To infinity and ... just over the Atlantic

Soul searching in the wake of Virgin Orbit failure

The UK Space Agency has published a "Lessons Learned" report after the failure of the first orbital launch attempt from Spaceport Cornwall in Newquay on the south west coast of England.

The report, which does not use the word "failure," describes the mission in which Virgin Orbit's rocket, LauncherOne, was launched from a modified Boeing 747 dubbed Cosmic Girl.

According to the report: "This historic event demonstrated the UK's ability to launch, safely, legally and with the appropriate coordination across government."

Launch, yes. Make it to orbit, no.

While Cosmic Girl did take off from Cornwall and dropped the rocket over the Atlantic Ocean as planned, the second stage engine did not work as intended, and the payload was lost.

A few months later, Virgin Orbit ceased operations, and its assets were sold off. The failed first orbital launch from the UK would also be Virgin Orbit's last.

Still, there were some lessons to be learned by the UK government, not least around reducing administrative efforts and costs in licensing, as well as sharing knowledge and guidance regarding the process.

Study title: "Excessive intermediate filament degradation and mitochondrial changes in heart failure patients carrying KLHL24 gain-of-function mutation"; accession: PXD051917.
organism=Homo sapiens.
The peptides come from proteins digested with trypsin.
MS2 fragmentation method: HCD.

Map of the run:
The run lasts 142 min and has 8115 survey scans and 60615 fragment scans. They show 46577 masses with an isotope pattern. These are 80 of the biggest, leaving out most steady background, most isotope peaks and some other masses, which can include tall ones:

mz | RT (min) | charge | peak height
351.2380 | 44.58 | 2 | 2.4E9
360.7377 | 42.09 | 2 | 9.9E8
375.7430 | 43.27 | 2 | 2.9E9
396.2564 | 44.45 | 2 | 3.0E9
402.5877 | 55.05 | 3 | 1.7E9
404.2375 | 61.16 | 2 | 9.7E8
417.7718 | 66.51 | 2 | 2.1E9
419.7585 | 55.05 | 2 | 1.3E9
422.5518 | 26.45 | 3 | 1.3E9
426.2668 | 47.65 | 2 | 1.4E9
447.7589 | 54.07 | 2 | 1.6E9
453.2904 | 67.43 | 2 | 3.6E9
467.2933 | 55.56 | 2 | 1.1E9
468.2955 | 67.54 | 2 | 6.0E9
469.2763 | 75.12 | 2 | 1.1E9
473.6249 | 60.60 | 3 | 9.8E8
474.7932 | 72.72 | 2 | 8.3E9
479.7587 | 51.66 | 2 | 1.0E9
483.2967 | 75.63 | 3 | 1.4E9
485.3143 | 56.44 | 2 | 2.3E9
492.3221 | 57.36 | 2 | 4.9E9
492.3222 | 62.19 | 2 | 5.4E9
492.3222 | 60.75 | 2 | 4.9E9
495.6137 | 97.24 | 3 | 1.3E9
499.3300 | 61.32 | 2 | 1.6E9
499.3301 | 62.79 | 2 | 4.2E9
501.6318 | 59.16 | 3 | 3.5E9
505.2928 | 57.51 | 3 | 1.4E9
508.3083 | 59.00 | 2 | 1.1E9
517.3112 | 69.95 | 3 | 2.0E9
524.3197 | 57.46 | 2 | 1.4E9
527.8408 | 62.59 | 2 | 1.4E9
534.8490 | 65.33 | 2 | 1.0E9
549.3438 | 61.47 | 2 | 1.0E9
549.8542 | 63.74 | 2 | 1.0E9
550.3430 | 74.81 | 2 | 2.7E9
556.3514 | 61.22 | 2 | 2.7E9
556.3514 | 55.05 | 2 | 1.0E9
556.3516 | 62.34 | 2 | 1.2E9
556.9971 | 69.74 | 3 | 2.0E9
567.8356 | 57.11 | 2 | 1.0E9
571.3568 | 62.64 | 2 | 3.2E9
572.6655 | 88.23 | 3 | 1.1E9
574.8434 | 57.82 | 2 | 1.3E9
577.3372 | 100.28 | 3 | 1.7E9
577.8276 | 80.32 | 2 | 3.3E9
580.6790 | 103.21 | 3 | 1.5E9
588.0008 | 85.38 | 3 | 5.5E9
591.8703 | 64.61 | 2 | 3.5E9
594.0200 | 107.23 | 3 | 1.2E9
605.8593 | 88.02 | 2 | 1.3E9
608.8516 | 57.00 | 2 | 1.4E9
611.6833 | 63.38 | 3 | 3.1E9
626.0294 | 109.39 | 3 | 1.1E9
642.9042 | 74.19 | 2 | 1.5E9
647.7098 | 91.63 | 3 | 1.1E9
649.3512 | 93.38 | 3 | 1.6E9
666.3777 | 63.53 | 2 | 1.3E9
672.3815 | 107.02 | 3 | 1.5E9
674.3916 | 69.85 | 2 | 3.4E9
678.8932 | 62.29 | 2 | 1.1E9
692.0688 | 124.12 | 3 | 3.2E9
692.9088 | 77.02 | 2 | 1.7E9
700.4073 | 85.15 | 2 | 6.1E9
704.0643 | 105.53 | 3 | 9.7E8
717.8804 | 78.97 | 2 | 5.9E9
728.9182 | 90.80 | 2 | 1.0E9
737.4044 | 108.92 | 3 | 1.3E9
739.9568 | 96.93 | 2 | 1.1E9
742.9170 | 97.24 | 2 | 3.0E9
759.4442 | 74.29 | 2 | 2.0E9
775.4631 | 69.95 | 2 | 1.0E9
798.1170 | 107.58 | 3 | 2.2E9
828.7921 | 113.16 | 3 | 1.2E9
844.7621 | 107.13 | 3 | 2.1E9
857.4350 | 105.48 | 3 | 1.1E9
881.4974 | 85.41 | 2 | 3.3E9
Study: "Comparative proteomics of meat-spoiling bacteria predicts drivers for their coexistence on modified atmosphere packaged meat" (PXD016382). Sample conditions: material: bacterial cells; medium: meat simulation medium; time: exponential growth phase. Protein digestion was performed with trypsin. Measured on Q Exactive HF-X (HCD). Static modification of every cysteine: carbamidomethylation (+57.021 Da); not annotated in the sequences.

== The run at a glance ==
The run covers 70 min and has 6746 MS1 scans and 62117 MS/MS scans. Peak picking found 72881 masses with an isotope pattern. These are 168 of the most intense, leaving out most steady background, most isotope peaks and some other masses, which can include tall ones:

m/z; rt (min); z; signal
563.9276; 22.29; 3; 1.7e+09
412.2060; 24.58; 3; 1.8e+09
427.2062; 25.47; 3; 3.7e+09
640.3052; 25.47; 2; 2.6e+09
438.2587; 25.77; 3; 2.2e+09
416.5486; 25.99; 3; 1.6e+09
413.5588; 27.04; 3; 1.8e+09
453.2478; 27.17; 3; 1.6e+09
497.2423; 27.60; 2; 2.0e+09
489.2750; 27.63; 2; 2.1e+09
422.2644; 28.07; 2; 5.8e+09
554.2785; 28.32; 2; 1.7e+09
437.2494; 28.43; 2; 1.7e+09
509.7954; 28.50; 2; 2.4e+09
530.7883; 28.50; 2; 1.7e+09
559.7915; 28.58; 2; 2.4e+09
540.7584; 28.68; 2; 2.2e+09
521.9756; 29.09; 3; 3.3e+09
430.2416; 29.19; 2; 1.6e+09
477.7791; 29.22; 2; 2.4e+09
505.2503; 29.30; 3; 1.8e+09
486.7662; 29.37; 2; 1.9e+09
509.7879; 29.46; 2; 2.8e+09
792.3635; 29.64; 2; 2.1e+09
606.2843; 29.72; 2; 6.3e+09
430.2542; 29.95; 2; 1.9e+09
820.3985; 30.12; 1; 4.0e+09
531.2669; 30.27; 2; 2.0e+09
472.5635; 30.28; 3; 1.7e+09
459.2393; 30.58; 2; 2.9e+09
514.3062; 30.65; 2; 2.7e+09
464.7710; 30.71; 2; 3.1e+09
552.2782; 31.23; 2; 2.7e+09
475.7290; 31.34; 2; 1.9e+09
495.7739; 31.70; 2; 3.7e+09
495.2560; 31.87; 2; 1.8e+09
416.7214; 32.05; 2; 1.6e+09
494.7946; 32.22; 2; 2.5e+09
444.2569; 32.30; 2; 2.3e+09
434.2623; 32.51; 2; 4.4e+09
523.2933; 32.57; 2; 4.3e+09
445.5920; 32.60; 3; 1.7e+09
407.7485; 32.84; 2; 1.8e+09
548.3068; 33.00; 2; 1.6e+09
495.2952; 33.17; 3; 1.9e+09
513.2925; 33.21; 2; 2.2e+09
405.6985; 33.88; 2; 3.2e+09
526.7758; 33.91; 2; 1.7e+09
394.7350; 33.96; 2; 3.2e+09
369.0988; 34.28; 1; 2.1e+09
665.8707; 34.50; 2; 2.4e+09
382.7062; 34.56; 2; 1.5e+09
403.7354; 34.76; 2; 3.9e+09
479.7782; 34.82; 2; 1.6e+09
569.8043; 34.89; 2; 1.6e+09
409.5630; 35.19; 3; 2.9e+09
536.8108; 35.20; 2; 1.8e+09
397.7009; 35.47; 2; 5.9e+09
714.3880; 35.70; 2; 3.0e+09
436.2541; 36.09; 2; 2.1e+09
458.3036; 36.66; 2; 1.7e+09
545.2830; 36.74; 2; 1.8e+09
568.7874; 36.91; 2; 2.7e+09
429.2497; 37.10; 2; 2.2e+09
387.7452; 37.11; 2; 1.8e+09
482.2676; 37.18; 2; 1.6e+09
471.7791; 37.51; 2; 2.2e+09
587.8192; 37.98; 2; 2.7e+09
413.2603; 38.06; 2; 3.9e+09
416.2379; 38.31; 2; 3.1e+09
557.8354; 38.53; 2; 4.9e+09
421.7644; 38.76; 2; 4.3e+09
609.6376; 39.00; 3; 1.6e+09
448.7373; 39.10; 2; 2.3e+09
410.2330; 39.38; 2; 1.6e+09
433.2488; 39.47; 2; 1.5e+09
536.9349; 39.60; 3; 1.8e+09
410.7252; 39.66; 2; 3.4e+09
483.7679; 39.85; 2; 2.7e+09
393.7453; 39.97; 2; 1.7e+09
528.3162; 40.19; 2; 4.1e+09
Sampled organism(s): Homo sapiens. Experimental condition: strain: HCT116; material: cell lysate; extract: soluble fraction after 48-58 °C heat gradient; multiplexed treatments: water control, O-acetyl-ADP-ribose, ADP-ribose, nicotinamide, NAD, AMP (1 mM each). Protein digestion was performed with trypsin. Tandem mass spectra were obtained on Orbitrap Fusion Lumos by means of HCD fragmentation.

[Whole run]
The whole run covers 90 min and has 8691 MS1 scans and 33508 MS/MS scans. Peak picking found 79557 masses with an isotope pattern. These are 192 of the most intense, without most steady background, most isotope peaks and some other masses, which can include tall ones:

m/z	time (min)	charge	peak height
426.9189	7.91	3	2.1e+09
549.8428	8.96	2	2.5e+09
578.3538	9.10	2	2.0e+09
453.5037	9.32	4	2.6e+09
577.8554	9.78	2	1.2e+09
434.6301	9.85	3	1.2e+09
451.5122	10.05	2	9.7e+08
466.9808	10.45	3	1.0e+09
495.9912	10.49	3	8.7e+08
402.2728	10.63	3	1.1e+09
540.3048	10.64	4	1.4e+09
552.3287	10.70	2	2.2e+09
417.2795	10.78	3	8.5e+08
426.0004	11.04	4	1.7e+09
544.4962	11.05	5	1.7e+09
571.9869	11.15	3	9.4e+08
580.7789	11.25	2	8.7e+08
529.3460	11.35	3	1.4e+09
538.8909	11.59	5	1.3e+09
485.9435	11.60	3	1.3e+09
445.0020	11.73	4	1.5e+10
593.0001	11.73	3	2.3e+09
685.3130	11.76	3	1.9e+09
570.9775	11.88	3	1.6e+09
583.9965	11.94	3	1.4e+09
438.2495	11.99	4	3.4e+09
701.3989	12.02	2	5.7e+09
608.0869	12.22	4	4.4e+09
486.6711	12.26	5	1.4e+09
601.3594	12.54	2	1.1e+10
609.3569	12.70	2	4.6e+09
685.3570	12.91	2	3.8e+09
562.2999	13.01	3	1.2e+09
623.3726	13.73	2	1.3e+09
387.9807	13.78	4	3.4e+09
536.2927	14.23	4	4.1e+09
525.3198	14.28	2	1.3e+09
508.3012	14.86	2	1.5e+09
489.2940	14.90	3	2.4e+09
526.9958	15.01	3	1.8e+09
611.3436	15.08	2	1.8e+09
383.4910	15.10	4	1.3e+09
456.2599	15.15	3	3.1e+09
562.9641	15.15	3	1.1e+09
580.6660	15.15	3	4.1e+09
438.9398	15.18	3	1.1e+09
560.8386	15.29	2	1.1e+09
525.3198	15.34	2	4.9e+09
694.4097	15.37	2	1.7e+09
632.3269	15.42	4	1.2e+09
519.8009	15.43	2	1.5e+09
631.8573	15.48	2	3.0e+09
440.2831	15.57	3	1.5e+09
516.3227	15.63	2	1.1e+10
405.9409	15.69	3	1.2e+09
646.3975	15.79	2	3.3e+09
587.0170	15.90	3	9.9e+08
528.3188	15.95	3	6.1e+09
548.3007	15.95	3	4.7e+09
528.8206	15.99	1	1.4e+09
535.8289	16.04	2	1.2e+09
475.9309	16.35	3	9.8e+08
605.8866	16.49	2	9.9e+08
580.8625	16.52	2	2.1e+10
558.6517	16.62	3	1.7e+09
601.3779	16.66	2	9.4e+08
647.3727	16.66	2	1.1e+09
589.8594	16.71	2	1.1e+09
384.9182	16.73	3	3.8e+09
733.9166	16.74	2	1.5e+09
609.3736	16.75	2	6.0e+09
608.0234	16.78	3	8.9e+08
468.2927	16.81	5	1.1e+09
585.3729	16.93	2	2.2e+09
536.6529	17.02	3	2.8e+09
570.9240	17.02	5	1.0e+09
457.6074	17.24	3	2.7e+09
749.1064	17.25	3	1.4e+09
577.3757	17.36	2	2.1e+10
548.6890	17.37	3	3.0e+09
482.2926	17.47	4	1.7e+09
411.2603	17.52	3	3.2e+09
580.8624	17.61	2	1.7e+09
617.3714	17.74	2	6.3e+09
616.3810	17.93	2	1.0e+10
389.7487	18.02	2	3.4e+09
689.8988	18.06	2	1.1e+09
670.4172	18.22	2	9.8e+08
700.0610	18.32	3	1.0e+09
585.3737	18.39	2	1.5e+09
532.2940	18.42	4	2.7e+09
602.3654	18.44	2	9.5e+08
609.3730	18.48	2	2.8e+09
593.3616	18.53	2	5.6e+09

There were other lessons around insurance and liability too. "Operators and satellite providers repeatedly raised concerns over liabilities and insurance being disproportionate, burdensome, and an impediment to progress towards launch. To counter this, Government should consider a variable Third-Party Liability (TPL) insurance approach for satellite operations and should explore options to set an upper flat rate cap for launch operator insurance and liability."

Other themes in the report concern communication, decision-making and escalation protocols, and clarifying roles and responsibilities.

The clock is ticking on the recommendations. Alongside the report, the UK Space Agency also announced funding for launches from the SaxaVord and Sutherland spaceports.

On December 17, SaxaVord became the UK's first licensed vertical launch spaceport. The hope is that sub-orbital launches might start from 2024 with orbital launches following. The license permits up to 30 launches per year.

Launching rockets is hard. As well as Virgin Orbit's incident, Rocket Lab – another small satellite launcher – suffered problems of its own earlier this year before successfully returning to flight on December 15.

Blue Origin has also struggled after its sub-orbital New Shepard suffered a failure in 2022. A return to flight on December 18, 2023, had to be scrubbed due to ground system issues. ®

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